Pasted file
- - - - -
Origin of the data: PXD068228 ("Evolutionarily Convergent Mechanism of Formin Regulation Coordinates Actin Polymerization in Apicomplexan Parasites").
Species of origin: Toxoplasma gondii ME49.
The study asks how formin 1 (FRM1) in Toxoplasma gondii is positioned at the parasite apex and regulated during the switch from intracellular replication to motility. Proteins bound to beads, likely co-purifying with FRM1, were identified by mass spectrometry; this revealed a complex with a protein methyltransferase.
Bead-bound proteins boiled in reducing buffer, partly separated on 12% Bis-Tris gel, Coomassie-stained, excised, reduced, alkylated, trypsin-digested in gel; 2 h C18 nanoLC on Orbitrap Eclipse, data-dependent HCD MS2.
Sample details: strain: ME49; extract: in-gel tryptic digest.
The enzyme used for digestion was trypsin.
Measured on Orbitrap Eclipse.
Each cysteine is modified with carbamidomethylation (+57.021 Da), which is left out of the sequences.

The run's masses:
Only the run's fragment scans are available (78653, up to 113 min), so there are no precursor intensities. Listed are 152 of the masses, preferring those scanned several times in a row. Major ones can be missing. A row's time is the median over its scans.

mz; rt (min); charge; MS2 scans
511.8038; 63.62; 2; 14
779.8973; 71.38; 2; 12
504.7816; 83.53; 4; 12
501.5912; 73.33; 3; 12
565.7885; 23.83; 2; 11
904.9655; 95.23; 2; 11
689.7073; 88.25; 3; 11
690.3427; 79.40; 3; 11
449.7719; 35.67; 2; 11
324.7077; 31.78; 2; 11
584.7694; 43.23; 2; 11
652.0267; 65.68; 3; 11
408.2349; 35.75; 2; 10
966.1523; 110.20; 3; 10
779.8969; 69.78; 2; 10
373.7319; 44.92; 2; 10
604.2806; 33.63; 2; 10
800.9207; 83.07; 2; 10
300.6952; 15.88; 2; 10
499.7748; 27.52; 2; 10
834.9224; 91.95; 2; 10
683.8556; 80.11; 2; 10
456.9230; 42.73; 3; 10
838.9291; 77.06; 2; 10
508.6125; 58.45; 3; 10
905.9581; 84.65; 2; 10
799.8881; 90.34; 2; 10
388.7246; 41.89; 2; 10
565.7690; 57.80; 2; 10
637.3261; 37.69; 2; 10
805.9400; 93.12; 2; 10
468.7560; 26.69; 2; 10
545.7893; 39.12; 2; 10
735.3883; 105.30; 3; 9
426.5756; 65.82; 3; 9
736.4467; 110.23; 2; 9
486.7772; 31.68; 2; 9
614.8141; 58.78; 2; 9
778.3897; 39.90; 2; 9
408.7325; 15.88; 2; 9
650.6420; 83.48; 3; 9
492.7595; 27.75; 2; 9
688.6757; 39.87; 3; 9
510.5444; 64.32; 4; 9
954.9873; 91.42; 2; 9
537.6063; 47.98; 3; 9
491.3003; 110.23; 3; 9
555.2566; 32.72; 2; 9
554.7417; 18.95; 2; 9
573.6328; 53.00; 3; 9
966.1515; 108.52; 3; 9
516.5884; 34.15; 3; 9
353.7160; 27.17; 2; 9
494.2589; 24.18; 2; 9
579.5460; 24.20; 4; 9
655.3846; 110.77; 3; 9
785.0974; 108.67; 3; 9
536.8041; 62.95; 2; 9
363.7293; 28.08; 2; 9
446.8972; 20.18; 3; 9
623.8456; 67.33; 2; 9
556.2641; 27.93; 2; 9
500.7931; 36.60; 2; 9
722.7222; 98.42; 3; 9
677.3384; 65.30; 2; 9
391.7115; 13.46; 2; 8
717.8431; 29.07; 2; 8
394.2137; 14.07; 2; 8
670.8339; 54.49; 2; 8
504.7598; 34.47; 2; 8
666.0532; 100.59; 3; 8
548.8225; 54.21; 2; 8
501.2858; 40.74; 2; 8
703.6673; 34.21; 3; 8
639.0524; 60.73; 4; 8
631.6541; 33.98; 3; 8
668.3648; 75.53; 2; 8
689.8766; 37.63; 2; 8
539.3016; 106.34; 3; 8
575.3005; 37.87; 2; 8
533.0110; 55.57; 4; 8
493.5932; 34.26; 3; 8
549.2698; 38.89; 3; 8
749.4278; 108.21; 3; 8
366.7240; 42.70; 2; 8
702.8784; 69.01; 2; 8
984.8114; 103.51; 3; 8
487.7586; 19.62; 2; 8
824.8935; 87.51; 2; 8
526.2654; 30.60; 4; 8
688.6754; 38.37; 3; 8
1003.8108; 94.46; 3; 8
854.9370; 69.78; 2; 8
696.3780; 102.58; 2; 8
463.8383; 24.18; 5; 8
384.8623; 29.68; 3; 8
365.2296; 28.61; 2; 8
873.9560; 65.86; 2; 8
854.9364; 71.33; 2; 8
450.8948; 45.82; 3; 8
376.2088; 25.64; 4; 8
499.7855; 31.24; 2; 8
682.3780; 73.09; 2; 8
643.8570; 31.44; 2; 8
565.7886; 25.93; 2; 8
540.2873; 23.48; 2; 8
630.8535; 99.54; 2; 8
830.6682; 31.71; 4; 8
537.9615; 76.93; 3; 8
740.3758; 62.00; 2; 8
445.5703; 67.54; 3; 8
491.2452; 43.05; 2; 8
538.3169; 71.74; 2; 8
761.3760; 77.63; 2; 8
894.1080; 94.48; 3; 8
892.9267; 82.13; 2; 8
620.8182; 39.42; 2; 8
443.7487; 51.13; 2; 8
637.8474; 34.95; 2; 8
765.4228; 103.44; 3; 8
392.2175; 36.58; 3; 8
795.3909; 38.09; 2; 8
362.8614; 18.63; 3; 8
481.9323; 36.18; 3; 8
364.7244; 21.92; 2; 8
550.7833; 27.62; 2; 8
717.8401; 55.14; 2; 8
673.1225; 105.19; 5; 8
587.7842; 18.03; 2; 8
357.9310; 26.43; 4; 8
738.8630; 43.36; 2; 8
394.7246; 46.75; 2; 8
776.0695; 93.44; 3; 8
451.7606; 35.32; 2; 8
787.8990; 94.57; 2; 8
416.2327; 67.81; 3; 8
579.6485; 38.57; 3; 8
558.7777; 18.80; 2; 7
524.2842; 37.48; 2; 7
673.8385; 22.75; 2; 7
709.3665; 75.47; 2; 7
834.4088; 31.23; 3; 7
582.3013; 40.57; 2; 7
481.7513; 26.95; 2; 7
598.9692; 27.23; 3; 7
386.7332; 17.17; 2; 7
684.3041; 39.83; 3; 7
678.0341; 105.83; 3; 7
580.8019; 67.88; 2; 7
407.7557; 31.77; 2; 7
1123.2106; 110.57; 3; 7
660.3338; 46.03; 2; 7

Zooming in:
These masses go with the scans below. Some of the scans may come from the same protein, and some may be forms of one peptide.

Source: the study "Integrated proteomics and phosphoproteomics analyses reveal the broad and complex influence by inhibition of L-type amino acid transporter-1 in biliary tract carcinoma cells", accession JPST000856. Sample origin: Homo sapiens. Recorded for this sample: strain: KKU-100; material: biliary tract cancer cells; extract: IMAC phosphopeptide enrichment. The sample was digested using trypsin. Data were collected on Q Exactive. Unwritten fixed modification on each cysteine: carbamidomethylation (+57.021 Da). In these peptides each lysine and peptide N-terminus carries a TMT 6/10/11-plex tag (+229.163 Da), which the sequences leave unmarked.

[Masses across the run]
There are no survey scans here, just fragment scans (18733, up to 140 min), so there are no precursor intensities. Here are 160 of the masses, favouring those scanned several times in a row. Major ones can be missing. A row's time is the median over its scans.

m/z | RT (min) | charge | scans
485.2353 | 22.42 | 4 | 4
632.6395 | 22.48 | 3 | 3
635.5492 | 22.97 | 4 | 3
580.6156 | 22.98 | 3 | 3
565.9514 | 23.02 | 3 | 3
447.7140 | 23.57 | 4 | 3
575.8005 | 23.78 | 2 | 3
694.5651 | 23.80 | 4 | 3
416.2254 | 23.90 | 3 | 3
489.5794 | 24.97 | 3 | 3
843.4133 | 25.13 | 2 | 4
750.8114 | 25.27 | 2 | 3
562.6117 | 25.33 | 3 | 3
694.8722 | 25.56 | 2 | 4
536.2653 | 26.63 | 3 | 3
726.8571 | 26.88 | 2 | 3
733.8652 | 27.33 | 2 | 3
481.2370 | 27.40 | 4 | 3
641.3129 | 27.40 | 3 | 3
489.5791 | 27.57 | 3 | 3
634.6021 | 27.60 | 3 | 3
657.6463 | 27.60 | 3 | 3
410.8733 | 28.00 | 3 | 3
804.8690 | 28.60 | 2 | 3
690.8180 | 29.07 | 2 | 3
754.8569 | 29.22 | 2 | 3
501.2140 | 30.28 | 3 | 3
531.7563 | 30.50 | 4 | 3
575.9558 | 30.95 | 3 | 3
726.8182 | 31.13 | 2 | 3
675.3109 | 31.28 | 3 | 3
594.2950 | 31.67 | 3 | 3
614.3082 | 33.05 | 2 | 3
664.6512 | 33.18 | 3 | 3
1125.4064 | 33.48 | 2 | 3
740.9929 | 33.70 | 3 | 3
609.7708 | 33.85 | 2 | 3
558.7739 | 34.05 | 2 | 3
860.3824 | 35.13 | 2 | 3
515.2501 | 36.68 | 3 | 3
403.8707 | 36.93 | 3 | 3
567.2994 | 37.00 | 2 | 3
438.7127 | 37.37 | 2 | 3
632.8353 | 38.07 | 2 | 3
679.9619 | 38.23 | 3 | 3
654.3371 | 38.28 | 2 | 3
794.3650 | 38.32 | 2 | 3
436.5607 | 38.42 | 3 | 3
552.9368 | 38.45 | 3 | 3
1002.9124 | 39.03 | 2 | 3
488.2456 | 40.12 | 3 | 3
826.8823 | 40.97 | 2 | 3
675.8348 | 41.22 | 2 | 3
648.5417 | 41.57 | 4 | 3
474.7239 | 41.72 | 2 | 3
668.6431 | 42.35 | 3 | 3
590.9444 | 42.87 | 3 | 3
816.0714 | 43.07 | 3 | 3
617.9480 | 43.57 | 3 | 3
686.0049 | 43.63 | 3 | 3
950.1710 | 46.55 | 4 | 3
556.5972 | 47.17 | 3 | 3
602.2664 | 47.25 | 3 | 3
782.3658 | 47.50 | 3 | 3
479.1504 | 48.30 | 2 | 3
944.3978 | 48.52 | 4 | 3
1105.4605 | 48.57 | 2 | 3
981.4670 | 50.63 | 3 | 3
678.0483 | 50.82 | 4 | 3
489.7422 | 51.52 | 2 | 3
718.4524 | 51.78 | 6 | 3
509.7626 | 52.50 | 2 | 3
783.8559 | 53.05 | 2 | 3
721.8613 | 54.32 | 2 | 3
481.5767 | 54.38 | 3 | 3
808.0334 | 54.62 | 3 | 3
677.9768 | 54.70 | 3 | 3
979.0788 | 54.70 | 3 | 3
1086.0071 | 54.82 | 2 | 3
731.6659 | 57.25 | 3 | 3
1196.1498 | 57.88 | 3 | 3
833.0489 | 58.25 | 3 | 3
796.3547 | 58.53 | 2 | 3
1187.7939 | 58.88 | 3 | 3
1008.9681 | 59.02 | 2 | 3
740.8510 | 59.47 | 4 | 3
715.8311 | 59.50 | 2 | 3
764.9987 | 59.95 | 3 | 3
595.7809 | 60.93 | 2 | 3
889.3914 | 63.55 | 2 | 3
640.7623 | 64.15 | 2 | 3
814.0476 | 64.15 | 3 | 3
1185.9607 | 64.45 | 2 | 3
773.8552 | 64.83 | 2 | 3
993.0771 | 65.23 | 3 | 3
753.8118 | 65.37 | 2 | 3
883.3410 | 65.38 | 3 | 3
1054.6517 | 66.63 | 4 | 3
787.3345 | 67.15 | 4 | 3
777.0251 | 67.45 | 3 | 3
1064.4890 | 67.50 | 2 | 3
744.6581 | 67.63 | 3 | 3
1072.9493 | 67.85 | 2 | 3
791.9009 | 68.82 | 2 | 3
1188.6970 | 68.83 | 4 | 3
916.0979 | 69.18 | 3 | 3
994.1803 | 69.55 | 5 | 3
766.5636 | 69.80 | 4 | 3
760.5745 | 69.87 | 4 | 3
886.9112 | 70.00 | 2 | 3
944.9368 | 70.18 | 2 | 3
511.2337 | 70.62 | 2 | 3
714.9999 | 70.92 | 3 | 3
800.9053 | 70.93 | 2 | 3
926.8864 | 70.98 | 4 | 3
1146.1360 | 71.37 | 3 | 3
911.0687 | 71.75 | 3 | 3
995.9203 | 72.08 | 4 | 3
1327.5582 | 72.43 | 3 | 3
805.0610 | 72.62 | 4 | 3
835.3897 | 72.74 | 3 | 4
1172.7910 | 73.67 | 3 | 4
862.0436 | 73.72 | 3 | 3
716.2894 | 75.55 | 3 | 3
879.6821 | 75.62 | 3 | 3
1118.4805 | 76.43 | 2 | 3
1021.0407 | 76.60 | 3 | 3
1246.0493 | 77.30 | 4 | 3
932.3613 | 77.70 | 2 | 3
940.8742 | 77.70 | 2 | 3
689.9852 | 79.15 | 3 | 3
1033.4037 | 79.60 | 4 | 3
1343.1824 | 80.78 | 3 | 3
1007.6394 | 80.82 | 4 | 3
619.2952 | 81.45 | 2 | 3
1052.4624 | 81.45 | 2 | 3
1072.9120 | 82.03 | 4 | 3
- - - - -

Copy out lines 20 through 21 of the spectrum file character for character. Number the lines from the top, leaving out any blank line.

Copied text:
449.7719; 35.67; 2; 11
324.7077; 31.78; 2; 11